TV Recap

The Cashing Couch

On ''Entourage,'' Vince and E learn that the financing for their movie comes with conditions; plus, Drama fights for a movie role, and Turtle takes it slow with his new girl

Adrian Grenier | SIXTY MILLION DOLLAR MAN Vince may have to work for that big check
SIXTY MILLION DOLLAR MAN Vince may have to work for that big check

''Entourage'': Play for pay

This week was all about Hollywood myths. Girls in Hollywood can't be sexy and sweet. Big-time directors in Hollywood are forever surrounded by beautiful women. Every lady in Hollywood — married or not — wants to bed a movie star. Some are more true than others, but who cares, since Entourage is back in fine form spinning the tales of excess that surround our motley quartet of boys.

The opening scene began with a sad shot letting us know the boys' hillside mansion had sold. The housing market in the United States may be cooling, but it apparently took only a few days to unload a multimillion-dollar estate. (My plea for a cameo: Posh and Beck move in! Posh's reality show this summer appears to be a train wreck, but let's be honest: Who doesn't sneak a peek at a train wreck while driving by?)

Things started off looking rosy for Johnny Drama. Lloyd called while Drama was exercising (didn't gravity boots go out of style in the 1970s?) with an offer from director Brett Ratner for a juicy role in Rush Hour 3. But Johnny only wanted the part if it was substantial. ''Johnny Drama don't shine shoes no more'' was his quaint way of pointing out that he was now a big TV star. Ah, but pride goeth before a fall, as Drama quickly learned when he arrived at Ratner's palatial estate during a photo shoot filled with stunning models. (From reading the tabloids, I get the feeling Ratner's house is actually like that all the time, but I was impressed that the director was a good enough sport to mock his image and didn't mind coming off like a bit of an ass.) Yep, Brett's hapless assistant Scott had misread the credits on Five Towns, and Ratner had meant to offer the role to the 17-year-old actor playing Drama's little brother on the show. How awkward. But not as awkward as Drama's refusal to leave the premises without a part, since he had already told everyone at work his good news. (''Are you retarded or something?'' asked Ratner when Drama started squatting.) When Lloyd reminded him that it was good karma to be happy for his costar, Drama whined, ''I don't need karma. I need to be in Rush Hour 3.''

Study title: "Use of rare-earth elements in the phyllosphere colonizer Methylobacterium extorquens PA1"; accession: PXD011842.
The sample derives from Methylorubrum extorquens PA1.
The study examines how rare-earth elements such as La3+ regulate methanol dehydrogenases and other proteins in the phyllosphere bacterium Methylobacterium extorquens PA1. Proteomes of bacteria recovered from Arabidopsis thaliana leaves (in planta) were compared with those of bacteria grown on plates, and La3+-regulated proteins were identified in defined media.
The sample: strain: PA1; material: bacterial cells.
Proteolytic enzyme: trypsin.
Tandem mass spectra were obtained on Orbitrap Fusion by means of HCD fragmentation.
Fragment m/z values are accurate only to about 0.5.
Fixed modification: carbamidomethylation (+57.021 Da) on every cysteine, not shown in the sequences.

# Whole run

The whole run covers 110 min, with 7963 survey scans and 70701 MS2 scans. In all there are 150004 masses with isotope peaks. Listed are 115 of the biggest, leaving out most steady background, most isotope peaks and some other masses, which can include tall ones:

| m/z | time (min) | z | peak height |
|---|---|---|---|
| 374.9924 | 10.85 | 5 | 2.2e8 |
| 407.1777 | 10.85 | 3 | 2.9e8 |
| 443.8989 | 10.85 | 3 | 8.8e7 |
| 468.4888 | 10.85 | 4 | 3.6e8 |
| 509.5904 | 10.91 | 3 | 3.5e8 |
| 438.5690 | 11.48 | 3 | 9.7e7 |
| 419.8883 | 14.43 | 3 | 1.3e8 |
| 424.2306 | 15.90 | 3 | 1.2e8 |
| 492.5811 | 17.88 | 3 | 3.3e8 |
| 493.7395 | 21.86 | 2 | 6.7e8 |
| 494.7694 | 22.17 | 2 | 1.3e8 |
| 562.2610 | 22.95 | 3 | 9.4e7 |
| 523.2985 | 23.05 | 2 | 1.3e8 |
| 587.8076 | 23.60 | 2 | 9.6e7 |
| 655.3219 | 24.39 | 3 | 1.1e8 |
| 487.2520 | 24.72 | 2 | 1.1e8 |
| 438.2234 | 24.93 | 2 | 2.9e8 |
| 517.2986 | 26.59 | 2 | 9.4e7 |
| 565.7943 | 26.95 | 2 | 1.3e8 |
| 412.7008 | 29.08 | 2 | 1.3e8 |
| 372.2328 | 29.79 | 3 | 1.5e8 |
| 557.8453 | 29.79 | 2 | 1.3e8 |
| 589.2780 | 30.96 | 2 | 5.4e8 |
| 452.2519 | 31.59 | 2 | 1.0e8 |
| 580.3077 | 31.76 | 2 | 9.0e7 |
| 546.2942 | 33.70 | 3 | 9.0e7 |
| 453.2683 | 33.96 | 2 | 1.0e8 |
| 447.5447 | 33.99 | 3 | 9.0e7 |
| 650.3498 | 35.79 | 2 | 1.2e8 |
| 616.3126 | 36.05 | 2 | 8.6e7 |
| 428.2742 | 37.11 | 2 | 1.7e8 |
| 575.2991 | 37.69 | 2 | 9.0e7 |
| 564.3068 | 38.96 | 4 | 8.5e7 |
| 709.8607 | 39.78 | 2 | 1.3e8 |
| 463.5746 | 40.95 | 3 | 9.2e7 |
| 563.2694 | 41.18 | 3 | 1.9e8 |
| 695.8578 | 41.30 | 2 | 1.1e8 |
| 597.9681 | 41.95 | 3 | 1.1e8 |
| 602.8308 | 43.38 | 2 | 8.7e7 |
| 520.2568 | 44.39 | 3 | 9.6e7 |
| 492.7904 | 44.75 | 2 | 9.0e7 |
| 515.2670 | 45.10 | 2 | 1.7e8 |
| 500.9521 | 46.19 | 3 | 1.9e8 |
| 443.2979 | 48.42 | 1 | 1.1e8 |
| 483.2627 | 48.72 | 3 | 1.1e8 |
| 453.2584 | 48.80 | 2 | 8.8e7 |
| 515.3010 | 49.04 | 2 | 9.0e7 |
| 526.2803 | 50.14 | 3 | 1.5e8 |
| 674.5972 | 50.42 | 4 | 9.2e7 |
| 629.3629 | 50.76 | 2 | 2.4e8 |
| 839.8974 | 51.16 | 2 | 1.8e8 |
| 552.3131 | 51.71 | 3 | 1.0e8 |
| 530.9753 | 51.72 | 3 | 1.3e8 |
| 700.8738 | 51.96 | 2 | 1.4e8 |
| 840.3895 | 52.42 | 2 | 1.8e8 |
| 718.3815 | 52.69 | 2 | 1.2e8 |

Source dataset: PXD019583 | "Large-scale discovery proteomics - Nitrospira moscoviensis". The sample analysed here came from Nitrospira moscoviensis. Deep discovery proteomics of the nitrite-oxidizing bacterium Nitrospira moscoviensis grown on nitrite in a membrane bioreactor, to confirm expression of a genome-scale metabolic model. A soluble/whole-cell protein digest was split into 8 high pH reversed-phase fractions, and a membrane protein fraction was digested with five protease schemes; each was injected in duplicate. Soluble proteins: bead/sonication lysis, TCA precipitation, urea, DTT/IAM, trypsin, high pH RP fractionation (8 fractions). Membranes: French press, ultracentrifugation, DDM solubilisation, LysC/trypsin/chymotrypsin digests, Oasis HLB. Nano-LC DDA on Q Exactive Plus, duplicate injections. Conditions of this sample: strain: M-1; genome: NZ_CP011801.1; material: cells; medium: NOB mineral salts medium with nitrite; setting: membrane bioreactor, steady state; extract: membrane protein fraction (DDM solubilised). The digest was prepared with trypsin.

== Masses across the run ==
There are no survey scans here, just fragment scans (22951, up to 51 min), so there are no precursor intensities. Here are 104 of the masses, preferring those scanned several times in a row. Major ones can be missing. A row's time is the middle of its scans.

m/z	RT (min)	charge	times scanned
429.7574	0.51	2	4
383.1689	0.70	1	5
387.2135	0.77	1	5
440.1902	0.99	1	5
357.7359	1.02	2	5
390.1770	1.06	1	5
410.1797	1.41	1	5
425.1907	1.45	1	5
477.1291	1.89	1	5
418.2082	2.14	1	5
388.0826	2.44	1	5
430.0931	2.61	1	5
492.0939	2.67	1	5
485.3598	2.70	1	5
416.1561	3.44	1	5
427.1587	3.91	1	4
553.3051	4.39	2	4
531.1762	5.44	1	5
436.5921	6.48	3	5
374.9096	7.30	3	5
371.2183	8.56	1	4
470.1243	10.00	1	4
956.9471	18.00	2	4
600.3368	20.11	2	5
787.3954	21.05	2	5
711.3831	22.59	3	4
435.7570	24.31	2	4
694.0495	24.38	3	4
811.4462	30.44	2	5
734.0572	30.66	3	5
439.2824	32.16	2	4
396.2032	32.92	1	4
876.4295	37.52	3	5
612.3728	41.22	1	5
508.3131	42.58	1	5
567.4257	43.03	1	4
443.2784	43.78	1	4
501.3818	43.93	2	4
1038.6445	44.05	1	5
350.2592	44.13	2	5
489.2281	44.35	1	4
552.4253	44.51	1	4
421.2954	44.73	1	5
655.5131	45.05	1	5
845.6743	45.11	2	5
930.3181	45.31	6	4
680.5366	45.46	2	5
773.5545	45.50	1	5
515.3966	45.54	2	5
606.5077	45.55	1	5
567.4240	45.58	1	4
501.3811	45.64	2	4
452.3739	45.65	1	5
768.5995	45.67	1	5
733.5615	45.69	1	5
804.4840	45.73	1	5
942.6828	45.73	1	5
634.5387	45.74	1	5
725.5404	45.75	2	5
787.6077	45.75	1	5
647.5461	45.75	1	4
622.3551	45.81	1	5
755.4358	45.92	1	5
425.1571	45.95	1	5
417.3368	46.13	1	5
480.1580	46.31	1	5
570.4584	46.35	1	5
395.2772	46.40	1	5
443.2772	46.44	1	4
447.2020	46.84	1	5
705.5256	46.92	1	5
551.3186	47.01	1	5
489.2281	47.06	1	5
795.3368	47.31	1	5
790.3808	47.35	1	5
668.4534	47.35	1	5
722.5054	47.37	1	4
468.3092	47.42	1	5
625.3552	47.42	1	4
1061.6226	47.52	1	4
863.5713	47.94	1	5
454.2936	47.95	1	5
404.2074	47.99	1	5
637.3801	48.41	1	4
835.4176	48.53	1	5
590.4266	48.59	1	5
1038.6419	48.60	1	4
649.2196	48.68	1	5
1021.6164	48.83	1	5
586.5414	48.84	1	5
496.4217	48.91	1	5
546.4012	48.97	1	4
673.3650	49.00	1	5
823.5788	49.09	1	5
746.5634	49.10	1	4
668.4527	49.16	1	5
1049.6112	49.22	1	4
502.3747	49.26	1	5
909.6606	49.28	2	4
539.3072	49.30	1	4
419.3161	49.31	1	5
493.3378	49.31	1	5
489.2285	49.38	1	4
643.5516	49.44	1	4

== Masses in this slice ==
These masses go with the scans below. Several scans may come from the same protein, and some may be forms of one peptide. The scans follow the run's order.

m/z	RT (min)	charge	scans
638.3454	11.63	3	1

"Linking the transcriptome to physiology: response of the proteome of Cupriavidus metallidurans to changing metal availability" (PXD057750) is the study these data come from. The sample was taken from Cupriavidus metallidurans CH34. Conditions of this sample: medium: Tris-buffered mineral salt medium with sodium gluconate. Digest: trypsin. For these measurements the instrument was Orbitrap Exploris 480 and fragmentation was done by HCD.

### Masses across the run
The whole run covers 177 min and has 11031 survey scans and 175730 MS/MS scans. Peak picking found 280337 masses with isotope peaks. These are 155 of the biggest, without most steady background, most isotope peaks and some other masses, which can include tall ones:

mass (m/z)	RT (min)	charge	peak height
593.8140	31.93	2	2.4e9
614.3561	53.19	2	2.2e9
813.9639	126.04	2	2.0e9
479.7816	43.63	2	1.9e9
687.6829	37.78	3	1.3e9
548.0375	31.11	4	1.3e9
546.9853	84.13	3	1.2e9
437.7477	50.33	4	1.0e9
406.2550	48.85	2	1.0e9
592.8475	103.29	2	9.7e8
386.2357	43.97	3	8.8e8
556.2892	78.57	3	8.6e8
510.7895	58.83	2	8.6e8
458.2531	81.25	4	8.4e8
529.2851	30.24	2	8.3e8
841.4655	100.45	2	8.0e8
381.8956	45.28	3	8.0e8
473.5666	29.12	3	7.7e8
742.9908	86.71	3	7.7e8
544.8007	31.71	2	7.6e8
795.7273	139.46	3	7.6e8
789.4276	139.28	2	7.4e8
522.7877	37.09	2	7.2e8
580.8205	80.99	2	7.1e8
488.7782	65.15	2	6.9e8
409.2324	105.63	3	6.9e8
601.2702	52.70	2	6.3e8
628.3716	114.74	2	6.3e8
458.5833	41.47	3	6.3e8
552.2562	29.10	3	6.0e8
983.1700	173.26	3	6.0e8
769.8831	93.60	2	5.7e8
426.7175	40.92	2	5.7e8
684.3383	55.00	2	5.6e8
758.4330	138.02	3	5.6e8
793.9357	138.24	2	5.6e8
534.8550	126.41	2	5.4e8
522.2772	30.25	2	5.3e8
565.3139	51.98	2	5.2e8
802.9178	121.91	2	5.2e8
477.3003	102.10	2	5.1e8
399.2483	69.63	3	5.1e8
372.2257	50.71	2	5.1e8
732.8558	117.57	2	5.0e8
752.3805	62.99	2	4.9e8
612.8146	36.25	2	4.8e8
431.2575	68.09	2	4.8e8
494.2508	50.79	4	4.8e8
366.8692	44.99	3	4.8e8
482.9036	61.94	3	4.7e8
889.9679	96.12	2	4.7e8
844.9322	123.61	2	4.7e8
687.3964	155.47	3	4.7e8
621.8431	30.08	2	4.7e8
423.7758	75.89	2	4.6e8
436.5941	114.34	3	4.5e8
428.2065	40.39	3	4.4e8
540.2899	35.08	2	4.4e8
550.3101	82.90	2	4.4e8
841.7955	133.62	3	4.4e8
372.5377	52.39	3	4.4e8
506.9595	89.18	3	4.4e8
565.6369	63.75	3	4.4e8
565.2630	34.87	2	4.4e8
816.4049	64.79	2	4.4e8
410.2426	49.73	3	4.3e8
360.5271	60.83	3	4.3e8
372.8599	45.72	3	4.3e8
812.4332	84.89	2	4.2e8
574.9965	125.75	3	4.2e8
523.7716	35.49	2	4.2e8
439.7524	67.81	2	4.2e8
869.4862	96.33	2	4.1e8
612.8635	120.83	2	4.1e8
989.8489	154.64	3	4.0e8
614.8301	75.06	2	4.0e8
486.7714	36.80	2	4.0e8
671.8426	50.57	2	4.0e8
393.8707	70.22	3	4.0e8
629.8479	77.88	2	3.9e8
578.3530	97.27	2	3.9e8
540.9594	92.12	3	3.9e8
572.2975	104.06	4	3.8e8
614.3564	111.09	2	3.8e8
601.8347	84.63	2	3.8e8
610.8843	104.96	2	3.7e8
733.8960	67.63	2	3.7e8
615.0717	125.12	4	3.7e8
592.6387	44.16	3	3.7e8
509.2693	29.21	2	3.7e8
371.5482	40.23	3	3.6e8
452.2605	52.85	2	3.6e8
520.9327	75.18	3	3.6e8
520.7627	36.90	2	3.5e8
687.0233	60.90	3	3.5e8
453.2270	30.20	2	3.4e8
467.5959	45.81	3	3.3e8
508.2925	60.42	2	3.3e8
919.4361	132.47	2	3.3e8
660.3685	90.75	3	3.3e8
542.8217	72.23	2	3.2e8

Drama's buffoonish bravado paid off. He impressed Ratner with what in L.A. is called chutzpah (Webster's definition: ''supreme self-confidence; nerve; gall''), and he got a role as a bus driver. Of course, Drama not only agreed to pay for his own passage to Paris to film but didn't even care if his scenes never made it out of the editing room. ''As long as I'm listed on IMDB,'' he said, ''we are all good.'' Yes, in this age of high technology, making it into the Internet Movie Database is a better résumé builder than actually appearing in a film. Still, Drama proved he's a true Hollywood player by working the classic Tom Sawyer move of ''I'm doing you a favor.'' He convinced his young Five Towns costar that he'd worked hard to get him a role in Rush Hour 3. And how could the newbie repay him? Why, ponying up the dough for the trip to Europe. Well, done Johnny Drama. Play smart — not hard.